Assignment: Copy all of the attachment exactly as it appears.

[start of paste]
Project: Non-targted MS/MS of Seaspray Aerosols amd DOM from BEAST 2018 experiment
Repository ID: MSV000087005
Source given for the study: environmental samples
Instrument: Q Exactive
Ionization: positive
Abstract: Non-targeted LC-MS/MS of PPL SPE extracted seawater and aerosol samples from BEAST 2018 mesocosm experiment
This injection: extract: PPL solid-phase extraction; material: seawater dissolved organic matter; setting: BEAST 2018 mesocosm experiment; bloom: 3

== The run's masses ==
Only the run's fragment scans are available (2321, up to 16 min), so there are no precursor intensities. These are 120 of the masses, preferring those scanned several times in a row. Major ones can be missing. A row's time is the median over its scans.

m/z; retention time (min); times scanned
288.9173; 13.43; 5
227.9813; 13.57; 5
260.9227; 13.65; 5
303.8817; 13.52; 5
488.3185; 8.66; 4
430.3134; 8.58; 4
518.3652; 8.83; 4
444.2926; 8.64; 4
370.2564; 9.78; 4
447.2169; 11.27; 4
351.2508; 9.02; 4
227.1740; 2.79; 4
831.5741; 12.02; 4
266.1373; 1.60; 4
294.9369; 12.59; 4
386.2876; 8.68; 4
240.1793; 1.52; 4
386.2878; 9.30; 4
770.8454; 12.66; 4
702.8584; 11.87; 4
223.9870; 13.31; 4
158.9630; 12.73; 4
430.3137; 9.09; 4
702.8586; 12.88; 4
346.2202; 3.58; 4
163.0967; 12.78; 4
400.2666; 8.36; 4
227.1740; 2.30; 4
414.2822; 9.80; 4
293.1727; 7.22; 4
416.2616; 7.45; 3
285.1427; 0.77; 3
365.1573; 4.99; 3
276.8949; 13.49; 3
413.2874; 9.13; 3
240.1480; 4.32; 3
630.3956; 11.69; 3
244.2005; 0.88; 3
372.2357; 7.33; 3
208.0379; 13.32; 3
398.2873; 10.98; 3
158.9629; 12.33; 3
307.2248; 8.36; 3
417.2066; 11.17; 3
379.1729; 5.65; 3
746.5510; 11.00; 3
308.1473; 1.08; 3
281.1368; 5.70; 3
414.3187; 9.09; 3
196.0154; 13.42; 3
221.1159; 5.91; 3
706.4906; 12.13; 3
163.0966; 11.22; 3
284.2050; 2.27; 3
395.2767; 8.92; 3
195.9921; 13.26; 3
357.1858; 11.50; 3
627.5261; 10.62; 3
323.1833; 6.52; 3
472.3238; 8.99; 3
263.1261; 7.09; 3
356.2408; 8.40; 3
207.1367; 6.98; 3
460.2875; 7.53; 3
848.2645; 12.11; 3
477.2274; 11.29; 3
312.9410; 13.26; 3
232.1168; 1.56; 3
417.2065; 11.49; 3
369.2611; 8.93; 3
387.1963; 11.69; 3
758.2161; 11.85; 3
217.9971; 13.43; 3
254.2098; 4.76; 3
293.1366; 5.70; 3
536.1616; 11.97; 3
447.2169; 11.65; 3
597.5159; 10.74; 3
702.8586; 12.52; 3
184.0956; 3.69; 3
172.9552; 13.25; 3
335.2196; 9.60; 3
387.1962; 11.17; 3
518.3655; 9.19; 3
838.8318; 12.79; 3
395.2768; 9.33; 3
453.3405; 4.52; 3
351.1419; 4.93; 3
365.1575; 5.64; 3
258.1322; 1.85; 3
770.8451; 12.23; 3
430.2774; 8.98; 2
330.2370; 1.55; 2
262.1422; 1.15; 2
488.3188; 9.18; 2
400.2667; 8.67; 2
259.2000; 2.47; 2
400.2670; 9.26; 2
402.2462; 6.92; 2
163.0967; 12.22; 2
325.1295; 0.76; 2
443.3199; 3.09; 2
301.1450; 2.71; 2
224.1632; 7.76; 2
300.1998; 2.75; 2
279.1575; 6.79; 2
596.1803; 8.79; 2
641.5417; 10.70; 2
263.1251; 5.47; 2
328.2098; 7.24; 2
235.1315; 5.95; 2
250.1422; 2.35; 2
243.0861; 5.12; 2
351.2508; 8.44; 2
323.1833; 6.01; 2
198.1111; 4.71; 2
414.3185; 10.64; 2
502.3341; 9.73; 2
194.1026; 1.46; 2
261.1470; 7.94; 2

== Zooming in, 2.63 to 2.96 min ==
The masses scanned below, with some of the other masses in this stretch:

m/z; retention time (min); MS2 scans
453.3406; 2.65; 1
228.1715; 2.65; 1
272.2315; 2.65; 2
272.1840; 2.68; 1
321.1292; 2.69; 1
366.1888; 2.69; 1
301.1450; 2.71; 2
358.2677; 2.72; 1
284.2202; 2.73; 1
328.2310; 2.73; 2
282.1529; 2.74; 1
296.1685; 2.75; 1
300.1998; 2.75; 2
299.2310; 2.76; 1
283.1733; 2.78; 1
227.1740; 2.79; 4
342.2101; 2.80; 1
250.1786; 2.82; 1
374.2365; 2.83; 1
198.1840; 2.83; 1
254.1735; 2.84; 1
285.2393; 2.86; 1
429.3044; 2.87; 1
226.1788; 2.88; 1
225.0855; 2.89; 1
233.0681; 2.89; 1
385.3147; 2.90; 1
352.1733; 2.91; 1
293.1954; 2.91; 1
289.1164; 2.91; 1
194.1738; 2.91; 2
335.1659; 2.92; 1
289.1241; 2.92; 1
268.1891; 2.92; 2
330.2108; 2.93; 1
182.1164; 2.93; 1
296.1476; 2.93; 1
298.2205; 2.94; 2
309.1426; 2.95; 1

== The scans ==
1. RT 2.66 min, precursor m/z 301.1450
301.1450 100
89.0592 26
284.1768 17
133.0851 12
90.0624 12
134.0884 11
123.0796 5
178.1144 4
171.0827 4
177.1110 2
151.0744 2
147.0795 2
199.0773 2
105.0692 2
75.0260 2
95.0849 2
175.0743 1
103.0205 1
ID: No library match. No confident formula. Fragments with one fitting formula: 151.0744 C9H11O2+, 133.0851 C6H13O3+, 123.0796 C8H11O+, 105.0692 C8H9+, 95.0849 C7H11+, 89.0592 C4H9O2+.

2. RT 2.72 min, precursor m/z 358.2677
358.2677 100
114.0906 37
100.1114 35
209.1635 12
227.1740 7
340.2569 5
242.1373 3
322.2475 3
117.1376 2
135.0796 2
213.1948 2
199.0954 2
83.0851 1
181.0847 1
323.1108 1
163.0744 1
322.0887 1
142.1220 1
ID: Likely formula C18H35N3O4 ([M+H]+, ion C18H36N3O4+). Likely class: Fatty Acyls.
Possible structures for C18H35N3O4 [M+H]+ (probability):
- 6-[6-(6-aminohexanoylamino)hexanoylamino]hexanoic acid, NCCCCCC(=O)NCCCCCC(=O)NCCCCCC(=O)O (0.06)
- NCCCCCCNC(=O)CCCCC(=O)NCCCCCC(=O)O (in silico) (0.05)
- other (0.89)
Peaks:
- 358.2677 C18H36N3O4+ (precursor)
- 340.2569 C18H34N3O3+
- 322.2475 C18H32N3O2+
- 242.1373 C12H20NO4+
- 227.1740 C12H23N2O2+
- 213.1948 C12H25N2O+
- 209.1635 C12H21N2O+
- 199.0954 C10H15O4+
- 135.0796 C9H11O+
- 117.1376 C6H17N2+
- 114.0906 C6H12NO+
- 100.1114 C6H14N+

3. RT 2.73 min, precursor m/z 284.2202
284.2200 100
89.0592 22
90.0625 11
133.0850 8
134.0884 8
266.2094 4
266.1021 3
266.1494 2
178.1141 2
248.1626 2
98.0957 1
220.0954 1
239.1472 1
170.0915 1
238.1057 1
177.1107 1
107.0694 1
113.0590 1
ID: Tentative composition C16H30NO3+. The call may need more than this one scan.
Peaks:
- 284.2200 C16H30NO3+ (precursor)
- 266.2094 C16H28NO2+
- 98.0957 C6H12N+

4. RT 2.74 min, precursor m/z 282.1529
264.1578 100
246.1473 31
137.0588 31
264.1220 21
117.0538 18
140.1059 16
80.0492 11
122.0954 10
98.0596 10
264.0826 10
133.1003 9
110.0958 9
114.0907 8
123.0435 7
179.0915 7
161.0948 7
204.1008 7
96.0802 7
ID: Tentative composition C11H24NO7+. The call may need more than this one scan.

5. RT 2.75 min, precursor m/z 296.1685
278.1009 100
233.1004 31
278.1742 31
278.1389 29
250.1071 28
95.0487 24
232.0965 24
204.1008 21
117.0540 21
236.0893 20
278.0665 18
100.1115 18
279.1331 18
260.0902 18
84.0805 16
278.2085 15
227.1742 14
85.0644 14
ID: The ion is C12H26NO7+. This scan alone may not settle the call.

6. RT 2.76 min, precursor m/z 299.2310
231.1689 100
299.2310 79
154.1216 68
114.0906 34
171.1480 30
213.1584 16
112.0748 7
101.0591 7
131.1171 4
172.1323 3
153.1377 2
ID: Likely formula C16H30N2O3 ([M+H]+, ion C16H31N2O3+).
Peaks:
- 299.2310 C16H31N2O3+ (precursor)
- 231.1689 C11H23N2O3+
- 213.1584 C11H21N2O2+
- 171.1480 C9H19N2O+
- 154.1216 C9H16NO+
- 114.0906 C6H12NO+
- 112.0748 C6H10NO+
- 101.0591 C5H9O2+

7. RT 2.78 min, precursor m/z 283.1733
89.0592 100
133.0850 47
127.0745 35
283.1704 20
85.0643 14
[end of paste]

Project: Non-targted MS/MS of Seaspray Aerosols amd DOM from BEAST 2018 experiment
Repository ID: MSV000087005
Source given for the study: environmental samples
Instrument: Q Exactive
Ionization: positive
Abstract: Non-targeted LC-MS/MS of PPL SPE extracted seawater and aerosol samples from BEAST 2018 mesocosm experiment
This injection: extract: PPL solid-phase extraction; material: seawater dissolved organic matter; setting: BEAST 2018 mesocosm experiment; bloom: 3

== The run's masses ==
Only the run's fragment scans are available (2321, up to 16 min), so there are no precursor intensities. These are 120 of the masses, preferring those scanned several times in a row. Major ones can be missing. A row's time is the median over its scans.

m/z; retention time (min); times scanned
288.9173; 13.43; 5
227.9813; 13.57; 5
260.9227; 13.65; 5
303.8817; 13.52; 5
488.3185; 8.66; 4
430.3134; 8.58; 4
518.3652; 8.83; 4
444.2926; 8.64; 4
370.2564; 9.78; 4
447.2169; 11.27; 4
351.2508; 9.02; 4
227.1740; 2.79; 4
831.5741; 12.02; 4
266.1373; 1.60; 4
294.9369; 12.59; 4
386.2876; 8.68; 4
240.1793; 1.52; 4
386.2878; 9.30; 4
770.8454; 12.66; 4
702.8584; 11.87; 4
223.9870; 13.31; 4
158.9630; 12.73; 4
430.3137; 9.09; 4
702.8586; 12.88; 4
346.2202; 3.58; 4
163.0967; 12.78; 4
400.2666; 8.36; 4
227.1740; 2.30; 4
414.2822; 9.80; 4
293.1727; 7.22; 4
416.2616; 7.45; 3
285.1427; 0.77; 3
365.1573; 4.99; 3
276.8949; 13.49; 3
413.2874; 9.13; 3
240.1480; 4.32; 3
630.3956; 11.69; 3
244.2005; 0.88; 3
372.2357; 7.33; 3
208.0379; 13.32; 3
398.2873; 10.98; 3
158.9629; 12.33; 3
307.2248; 8.36; 3
417.2066; 11.17; 3
379.1729; 5.65; 3
746.5510; 11.00; 3
308.1473; 1.08; 3
281.1368; 5.70; 3
414.3187; 9.09; 3
196.0154; 13.42; 3
221.1159; 5.91; 3
706.4906; 12.13; 3
163.0966; 11.22; 3
284.2050; 2.27; 3
395.2767; 8.92; 3
195.9921; 13.26; 3
357.1858; 11.50; 3
627.5261; 10.62; 3
323.1833; 6.52; 3
472.3238; 8.99; 3
263.1261; 7.09; 3
356.2408; 8.40; 3
207.1367; 6.98; 3
460.2875; 7.53; 3
848.2645; 12.11; 3
477.2274; 11.29; 3
312.9410; 13.26; 3
232.1168; 1.56; 3
417.2065; 11.49; 3
369.2611; 8.93; 3
387.1963; 11.69; 3
758.2161; 11.85; 3
217.9971; 13.43; 3
254.2098; 4.76; 3
293.1366; 5.70; 3
536.1616; 11.97; 3
447.2169; 11.65; 3
597.5159; 10.74; 3
702.8586; 12.52; 3
184.0956; 3.69; 3
172.9552; 13.25; 3
335.2196; 9.60; 3
387.1962; 11.17; 3
518.3655; 9.19; 3
838.8318; 12.79; 3
395.2768; 9.33; 3
453.3405; 4.52; 3
351.1419; 4.93; 3
365.1575; 5.64; 3
258.1322; 1.85; 3
770.8451; 12.23; 3
430.2774; 8.98; 2
330.2370; 1.55; 2
262.1422; 1.15; 2
488.3188; 9.18; 2
400.2667; 8.67; 2
259.2000; 2.47; 2
400.2670; 9.26; 2
402.2462; 6.92; 2
163.0967; 12.22; 2
325.1295; 0.76; 2
443.3199; 3.09; 2
301.1450; 2.71; 2
224.1632; 7.76; 2
300.1998; 2.75; 2
279.1575; 6.79; 2
596.1803; 8.79; 2
641.5417; 10.70; 2
263.1251; 5.47; 2
328.2098; 7.24; 2
235.1315; 5.95; 2
250.1422; 2.35; 2
243.0861; 5.12; 2
351.2508; 8.44; 2
323.1833; 6.01; 2
198.1111; 4.71; 2
414.3185; 10.64; 2
502.3341; 9.73; 2
194.1026; 1.46; 2
261.1470; 7.94; 2

== Zooming in, 2.63 to 2.96 min ==
The masses scanned below, with some of the other masses in this stretch:

m/z; retention time (min); MS2 scans
453.3406; 2.65; 1
228.1715; 2.65; 1
272.2315; 2.65; 2
272.1840; 2.68; 1
321.1292; 2.69; 1
366.1888; 2.69; 1
301.1450; 2.71; 2
358.2677; 2.72; 1
284.2202; 2.73; 1
328.2310; 2.73; 2
282.1529; 2.74; 1
296.1685; 2.75; 1
300.1998; 2.75; 2
299.2310; 2.76; 1
283.1733; 2.78; 1
227.1740; 2.79; 4
342.2101; 2.80; 1
250.1786; 2.82; 1
374.2365; 2.83; 1
198.1840; 2.83; 1
254.1735; 2.84; 1
285.2393; 2.86; 1
429.3044; 2.87; 1
226.1788; 2.88; 1
225.0855; 2.89; 1
233.0681; 2.89; 1
385.3147; 2.90; 1
352.1733; 2.91; 1
293.1954; 2.91; 1
289.1164; 2.91; 1
194.1738; 2.91; 2
335.1659; 2.92; 1
289.1241; 2.92; 1
268.1891; 2.92; 2
330.2108; 2.93; 1
182.1164; 2.93; 1
296.1476; 2.93; 1
298.2205; 2.94; 2
309.1426; 2.95; 1

== The scans ==
1. RT 2.66 min, precursor m/z 301.1450
301.1450 100
89.0592 26
284.1768 17
133.0851 12
90.0624 12
134.0884 11
123.0796 5
178.1144 4
171.0827 4
177.1110 2
151.0744 2
147.0795 2
199.0773 2
105.0692 2
75.0260 2
95.0849 2
175.0743 1
103.0205 1
ID: No library match. No confident formula. Fragments with one fitting formula: 151.0744 C9H11O2+, 133.0851 C6H13O3+, 123.0796 C8H11O+, 105.0692 C8H9+, 95.0849 C7H11+, 89.0592 C4H9O2+.

2. RT 2.72 min, precursor m/z 358.2677
358.2677 100
114.0906 37
100.1114 35
209.1635 12
227.1740 7
340.2569 5
242.1373 3
322.2475 3
117.1376 2
135.0796 2
213.1948 2
199.0954 2
83.0851 1
181.0847 1
323.1108 1
163.0744 1
322.0887 1
142.1220 1
ID: Likely formula C18H35N3O4 ([M+H]+, ion C18H36N3O4+). Likely class: Fatty Acyls.
Possible structures for C18H35N3O4 [M+H]+ (probability):
- 6-[6-(6-aminohexanoylamino)hexanoylamino]hexanoic acid, NCCCCCC(=O)NCCCCCC(=O)NCCCCCC(=O)O (0.06)
- NCCCCCCNC(=O)CCCCC(=O)NCCCCCC(=O)O (in silico) (0.05)
- other (0.89)
Peaks:
- 358.2677 C18H36N3O4+ (precursor)
- 340.2569 C18H34N3O3+
- 322.2475 C18H32N3O2+
- 242.1373 C12H20NO4+
- 227.1740 C12H23N2O2+
- 213.1948 C12H25N2O+
- 209.1635 C12H21N2O+
- 199.0954 C10H15O4+
- 135.0796 C9H11O+
- 117.1376 C6H17N2+
- 114.0906 C6H12NO+
- 100.1114 C6H14N+

3. RT 2.73 min, precursor m/z 284.2202
284.2200 100
89.0592 22
90.0625 11
133.0850 8
134.0884 8
266.2094 4
266.1021 3
266.1494 2
178.1141 2
248.1626 2
98.0957 1
220.0954 1
239.1472 1
170.0915 1
238.1057 1
177.1107 1
107.0694 1
113.0590 1
ID: Tentative composition C16H30NO3+. The call may need more than this one scan.
Peaks:
- 284.2200 C16H30NO3+ (precursor)
- 266.2094 C16H28NO2+
- 98.0957 C6H12N+

4. RT 2.74 min, precursor m/z 282.1529
264.1578 100
246.1473 31
137.0588 31
264.1220 21
117.0538 18
140.1059 16
80.0492 11
122.0954 10
98.0596 10
264.0826 10
133.1003 9
110.0958 9
114.0907 8
123.0435 7
179.0915 7
161.0948 7
204.1008 7
96.0802 7
ID: Tentative composition C11H24NO7+. The call may need more than this one scan.

5. RT 2.75 min, precursor m/z 296.1685
278.1009 100
233.1004 31
278.1742 31
278.1389 29
250.1071 28
95.0487 24
232.0965 24
204.1008 21
117.0540 21
236.0893 20
278.0665 18
100.1115 18
279.1331 18
260.0902 18
84.0805 16
278.2085 15
227.1742 14
85.0644 14
ID: The ion is C12H26NO7+. This scan alone may not settle the call.

6. RT 2.76 min, precursor m/z 299.2310
231.1689 100
299.2310 79
154.1216 68
114.0906 34
171.1480 30
213.1584 16
112.0748 7
101.0591 7
131.1171 4
172.1323 3
153.1377 2
ID: Likely formula C16H30N2O3 ([M+H]+, ion C16H31N2O3+).
Peaks:
- 299.2310 C16H31N2O3+ (precursor)
- 231.1689 C11H23N2O3+
- 213.1584 C11H21N2O2+
- 171.1480 C9H19N2O+
- 154.1216 C9H16NO+
- 114.0906 C6H12NO+
- 112.0748 C6H10NO+
- 101.0591 C5H9O2+

7. RT 2.78 min, precursor m/z 283.1733
89.0592 100
133.0850 47
127.0745 35
283.1704 20
85.0643 14